A racist image scrawled on a whiteboard in a residence hall has spurred another discussion on hate, bias and racism at the University of Wisconsin-La Crosse.
April Handtke, assistant director of housing, said staff doing a routine check of Coate Hall noticed a drawing of a black man being lynched by three men in white hoods accompanied by a drawing of a swastika and the words #black lives don’t matter. Staff found the drawing about 2 a.m. on Jan. 30 on one of the public whiteboards in a basement study room.
Handtke said staff are trained to take pictures of any objectionable material found in the residence halls and then make a hate/bias incident report. Handtke said the hall director communicated with his staff and residents his concerns about the hate portrayed in the act.
“This is not something that can be written off as a joke,” Handtke said. “No matter the intention, the impact of the drawing doesn’t change.”
According to the UW-L campus climate office website, 126 incidents of bias or hate have been reported on campus since August. The reports include acts such as graffiti or vandalism in the residence halls, as well as verbal misconduct and physical violence.
UW-L Chancellor Joe Gow said the investigation into the incident is still ongoing, and sent a copy of the image Friday morning in an email to everyone on campus with information about three events being held on racism and hate/bias. The first of the programs was a teach-in on racism held Friday in Eagle Hall, where students, professors and staff from the campus climate office spoke about its history and impact.
“We have to talk about these things,” Assistant Director of Campus Climate Amanda Goodenough said at the teach-in. “They are happening. And it is traumatizing for our community to see that.”
UW-L ethnic and racial studies professor Richard Breaux said he has become absolutely exhausted with the issue of racism. Just a few months ago, UW-L held a forum on the issue of a Confederate flag being displayed on campus by constructions workers.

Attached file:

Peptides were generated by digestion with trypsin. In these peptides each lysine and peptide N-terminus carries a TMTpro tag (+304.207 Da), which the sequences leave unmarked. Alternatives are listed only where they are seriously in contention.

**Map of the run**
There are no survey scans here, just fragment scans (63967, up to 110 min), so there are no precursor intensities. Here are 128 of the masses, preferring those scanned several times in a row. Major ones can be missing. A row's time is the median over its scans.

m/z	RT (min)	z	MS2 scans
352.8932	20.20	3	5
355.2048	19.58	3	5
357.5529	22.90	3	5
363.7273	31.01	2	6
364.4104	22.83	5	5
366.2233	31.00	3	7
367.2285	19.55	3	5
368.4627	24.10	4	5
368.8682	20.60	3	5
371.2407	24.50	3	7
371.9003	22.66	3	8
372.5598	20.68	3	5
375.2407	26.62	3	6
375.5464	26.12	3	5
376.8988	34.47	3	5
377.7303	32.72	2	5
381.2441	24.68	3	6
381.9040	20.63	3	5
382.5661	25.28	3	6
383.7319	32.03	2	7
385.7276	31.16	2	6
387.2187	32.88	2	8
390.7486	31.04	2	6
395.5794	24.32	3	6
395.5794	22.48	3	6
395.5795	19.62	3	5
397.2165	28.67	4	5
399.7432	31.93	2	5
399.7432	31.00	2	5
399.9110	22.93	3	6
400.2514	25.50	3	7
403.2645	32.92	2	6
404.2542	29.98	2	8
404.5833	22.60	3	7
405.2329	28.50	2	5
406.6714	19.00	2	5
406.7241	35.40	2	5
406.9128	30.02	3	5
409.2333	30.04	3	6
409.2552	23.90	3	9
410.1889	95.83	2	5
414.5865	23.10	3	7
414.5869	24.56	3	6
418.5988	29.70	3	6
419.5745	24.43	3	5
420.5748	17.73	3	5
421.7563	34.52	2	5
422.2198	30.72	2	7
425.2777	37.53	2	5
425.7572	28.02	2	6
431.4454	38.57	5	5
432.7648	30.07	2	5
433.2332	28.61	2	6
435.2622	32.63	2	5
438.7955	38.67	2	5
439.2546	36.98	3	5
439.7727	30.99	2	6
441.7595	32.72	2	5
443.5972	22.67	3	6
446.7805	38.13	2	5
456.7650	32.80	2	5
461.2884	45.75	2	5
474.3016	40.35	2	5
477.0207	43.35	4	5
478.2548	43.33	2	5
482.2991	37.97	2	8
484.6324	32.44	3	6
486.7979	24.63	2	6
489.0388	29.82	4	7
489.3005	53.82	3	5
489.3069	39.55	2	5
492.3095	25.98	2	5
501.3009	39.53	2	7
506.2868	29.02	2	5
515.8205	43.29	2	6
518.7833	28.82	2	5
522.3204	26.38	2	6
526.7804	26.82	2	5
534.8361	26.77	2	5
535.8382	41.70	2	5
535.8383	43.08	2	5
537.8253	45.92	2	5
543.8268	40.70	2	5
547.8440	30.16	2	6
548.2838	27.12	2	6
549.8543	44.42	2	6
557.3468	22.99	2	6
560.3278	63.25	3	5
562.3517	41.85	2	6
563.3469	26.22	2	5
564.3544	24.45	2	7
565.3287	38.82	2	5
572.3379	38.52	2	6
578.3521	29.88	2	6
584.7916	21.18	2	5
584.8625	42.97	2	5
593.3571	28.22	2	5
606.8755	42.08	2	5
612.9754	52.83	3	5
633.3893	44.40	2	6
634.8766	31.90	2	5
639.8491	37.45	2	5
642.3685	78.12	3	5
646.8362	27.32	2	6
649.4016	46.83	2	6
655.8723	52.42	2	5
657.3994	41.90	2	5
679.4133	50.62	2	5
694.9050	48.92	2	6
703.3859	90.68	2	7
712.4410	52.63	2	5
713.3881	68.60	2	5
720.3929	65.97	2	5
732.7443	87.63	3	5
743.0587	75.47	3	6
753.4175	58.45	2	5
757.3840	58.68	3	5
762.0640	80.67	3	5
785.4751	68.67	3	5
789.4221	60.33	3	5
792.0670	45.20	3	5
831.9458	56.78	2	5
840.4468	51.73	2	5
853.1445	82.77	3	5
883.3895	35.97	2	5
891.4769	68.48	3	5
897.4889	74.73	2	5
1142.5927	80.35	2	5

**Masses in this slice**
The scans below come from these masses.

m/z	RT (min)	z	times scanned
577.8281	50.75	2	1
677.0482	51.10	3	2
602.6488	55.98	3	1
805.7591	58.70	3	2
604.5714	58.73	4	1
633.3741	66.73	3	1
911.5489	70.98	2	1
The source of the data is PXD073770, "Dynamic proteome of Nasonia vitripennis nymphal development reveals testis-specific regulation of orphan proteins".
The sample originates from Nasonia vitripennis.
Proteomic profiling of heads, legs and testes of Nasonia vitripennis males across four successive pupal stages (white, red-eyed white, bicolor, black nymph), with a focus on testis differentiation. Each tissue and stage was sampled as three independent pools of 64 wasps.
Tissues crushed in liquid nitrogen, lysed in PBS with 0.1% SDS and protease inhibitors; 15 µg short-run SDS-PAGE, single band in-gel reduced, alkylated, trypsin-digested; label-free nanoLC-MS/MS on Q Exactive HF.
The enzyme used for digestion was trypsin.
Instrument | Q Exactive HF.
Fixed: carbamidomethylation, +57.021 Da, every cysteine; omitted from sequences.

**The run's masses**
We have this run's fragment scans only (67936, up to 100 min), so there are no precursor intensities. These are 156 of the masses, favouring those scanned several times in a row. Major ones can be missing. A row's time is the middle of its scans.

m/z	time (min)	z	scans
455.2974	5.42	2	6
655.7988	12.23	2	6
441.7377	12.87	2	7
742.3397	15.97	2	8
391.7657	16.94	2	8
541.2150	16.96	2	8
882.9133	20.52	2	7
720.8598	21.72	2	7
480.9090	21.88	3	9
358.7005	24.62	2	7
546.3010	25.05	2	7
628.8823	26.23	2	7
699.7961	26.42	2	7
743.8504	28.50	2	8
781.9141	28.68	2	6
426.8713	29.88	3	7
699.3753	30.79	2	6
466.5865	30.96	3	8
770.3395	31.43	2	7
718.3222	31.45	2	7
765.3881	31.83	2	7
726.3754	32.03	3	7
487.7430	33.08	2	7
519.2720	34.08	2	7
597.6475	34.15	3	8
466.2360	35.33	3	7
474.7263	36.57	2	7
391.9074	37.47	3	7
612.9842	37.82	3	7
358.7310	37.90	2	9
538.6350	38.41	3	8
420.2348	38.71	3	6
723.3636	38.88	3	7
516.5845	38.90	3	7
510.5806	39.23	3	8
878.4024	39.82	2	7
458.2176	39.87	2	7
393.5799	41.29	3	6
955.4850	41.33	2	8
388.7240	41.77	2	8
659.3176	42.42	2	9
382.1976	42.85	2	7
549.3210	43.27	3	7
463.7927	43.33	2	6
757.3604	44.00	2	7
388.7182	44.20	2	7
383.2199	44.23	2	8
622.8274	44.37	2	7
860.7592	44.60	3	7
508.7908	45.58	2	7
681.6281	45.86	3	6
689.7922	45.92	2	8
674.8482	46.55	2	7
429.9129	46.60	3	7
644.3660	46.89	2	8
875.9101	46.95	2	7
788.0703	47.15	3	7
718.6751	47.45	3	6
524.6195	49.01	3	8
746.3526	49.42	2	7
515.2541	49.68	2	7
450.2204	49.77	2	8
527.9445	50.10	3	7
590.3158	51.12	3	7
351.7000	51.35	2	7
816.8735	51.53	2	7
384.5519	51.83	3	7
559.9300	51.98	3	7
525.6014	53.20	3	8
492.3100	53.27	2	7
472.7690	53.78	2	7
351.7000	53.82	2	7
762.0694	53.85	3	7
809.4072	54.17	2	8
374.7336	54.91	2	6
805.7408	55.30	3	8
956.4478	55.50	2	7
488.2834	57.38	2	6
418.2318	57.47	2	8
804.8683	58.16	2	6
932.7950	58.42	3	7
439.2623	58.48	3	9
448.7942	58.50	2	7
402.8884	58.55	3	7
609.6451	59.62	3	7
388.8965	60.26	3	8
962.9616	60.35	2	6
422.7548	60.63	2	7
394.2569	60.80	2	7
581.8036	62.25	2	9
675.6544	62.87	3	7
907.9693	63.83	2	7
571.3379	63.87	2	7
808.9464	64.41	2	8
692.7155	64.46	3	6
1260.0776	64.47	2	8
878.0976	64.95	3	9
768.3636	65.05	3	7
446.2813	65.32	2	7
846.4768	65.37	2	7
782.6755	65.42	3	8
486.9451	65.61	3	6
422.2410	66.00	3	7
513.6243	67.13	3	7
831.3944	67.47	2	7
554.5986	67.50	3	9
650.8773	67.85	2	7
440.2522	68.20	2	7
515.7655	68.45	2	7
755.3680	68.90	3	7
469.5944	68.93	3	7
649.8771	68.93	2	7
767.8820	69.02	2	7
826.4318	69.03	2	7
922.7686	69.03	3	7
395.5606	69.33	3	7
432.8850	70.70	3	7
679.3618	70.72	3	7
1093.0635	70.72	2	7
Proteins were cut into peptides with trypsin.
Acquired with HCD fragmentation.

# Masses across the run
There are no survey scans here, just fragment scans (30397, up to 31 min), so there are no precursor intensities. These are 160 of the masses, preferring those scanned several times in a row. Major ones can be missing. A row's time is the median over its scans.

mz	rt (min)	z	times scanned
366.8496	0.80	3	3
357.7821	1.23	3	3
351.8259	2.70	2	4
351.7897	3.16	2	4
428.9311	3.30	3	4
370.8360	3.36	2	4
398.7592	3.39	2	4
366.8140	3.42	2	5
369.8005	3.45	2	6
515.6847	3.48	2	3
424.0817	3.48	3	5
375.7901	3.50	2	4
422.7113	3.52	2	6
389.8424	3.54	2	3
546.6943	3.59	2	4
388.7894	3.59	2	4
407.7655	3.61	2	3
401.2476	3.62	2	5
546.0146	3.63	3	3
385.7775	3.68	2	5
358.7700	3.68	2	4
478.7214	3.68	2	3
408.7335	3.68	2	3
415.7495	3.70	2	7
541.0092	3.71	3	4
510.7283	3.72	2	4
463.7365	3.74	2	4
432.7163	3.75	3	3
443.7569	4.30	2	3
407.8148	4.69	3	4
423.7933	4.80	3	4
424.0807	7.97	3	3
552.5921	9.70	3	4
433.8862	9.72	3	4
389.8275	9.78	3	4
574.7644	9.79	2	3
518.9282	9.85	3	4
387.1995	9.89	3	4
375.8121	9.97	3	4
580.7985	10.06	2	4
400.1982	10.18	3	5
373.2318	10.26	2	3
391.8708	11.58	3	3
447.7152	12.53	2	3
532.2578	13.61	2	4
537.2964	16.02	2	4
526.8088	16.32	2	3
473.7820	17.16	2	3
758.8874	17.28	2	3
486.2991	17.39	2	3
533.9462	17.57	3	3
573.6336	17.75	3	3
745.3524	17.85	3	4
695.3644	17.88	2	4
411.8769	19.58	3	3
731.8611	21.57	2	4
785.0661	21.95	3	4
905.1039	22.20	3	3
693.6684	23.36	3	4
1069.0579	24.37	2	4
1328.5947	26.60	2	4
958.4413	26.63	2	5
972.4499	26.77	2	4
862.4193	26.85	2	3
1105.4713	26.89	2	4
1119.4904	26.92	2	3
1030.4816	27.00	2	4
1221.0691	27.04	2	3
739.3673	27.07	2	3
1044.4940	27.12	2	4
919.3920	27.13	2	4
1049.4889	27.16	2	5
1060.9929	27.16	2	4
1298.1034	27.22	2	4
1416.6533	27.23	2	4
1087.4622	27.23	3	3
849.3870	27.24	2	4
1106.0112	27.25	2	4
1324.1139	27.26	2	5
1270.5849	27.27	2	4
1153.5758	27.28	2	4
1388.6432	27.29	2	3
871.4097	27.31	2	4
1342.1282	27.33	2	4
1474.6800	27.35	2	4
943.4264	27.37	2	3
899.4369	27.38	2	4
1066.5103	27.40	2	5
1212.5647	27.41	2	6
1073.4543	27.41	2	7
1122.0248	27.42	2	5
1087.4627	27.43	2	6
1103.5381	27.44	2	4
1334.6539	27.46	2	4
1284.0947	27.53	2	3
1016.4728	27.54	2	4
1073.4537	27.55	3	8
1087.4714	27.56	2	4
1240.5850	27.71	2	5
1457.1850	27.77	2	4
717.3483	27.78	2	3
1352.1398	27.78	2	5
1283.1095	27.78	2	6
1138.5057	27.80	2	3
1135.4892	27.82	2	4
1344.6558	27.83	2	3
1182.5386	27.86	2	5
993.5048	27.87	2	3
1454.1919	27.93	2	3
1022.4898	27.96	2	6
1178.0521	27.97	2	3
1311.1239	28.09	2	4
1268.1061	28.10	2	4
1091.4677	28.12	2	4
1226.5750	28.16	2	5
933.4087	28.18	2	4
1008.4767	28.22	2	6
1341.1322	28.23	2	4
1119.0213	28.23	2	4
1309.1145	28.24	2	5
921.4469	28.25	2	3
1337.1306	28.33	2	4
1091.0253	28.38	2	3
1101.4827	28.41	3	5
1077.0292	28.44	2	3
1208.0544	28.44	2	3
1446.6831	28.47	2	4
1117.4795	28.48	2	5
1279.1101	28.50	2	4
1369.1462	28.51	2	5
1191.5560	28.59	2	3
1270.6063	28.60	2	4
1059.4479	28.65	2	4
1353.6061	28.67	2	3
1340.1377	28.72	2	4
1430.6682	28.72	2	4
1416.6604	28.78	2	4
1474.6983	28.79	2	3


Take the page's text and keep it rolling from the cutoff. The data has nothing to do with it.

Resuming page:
During the teach-in, Breaux spoke about the history of racism, the Ku Klux Klan and blackface as well as their ties to higher education from the 1800s to today. He spoke about how the Klan marched in the University of Minnesota homecoming parade in the 1920s and how blackface was a routine presence in the history of collegiate social life from fraternity minstrel shows to recent incidents including a “ghetto party” at the University of Wisconsin-Whitewater during the 2006-07 school year.
“You can see the historical significance where an image like this comes from,” Breaux said of the Coate Hall drawing.
Suthakaran Veerasamy, a psychology professor at UW-L, conducted an exercise with students attending the teach-in, where they pretended to be squirrels sharing a cage at the zoo with the elephants. That is how people in the minority feel in relation to white people, he said, where there are more whites with political, economic and other forms of power than the minority.
“Who’s running the show in the country,” he said, “the elephants or the squirrels?”
At the end of the teach-in, students were allowed to ask questions and one was about whether it was helpful to acknowledge racism. Both Breaux and Veerasamy said you have to tackle the topic rather than ignore it.
You have to start acknowledging the real problem, Veerasamy said, that this is a racist country and a racist campus. People don’t want to admit that, he said, and you can’t have a real dialog until they do.
“It is good this happened,” he said. “We get to see the university for what it is.”
Kalon Bell, a UW-L student and president of student organization Black Student Unity, said he was also very frustrated, upset and angry. The first time he was called the n-word was in third grade, he said, and in light of the recent incident, doesn’t know whether progress is being made.
Bell said he was disappointed only a small group of students, staff and faculty attended the event, with many chairs left open at the teach-in. Bell and other black students attending said they felt society and the university have failed in their duties to educate people about racism, and UW-L could do more to require students to learn about issues of race.
“That image is a culmination of what we knew about how people feel,” Bell said. “It is something the institution has failed to combat.”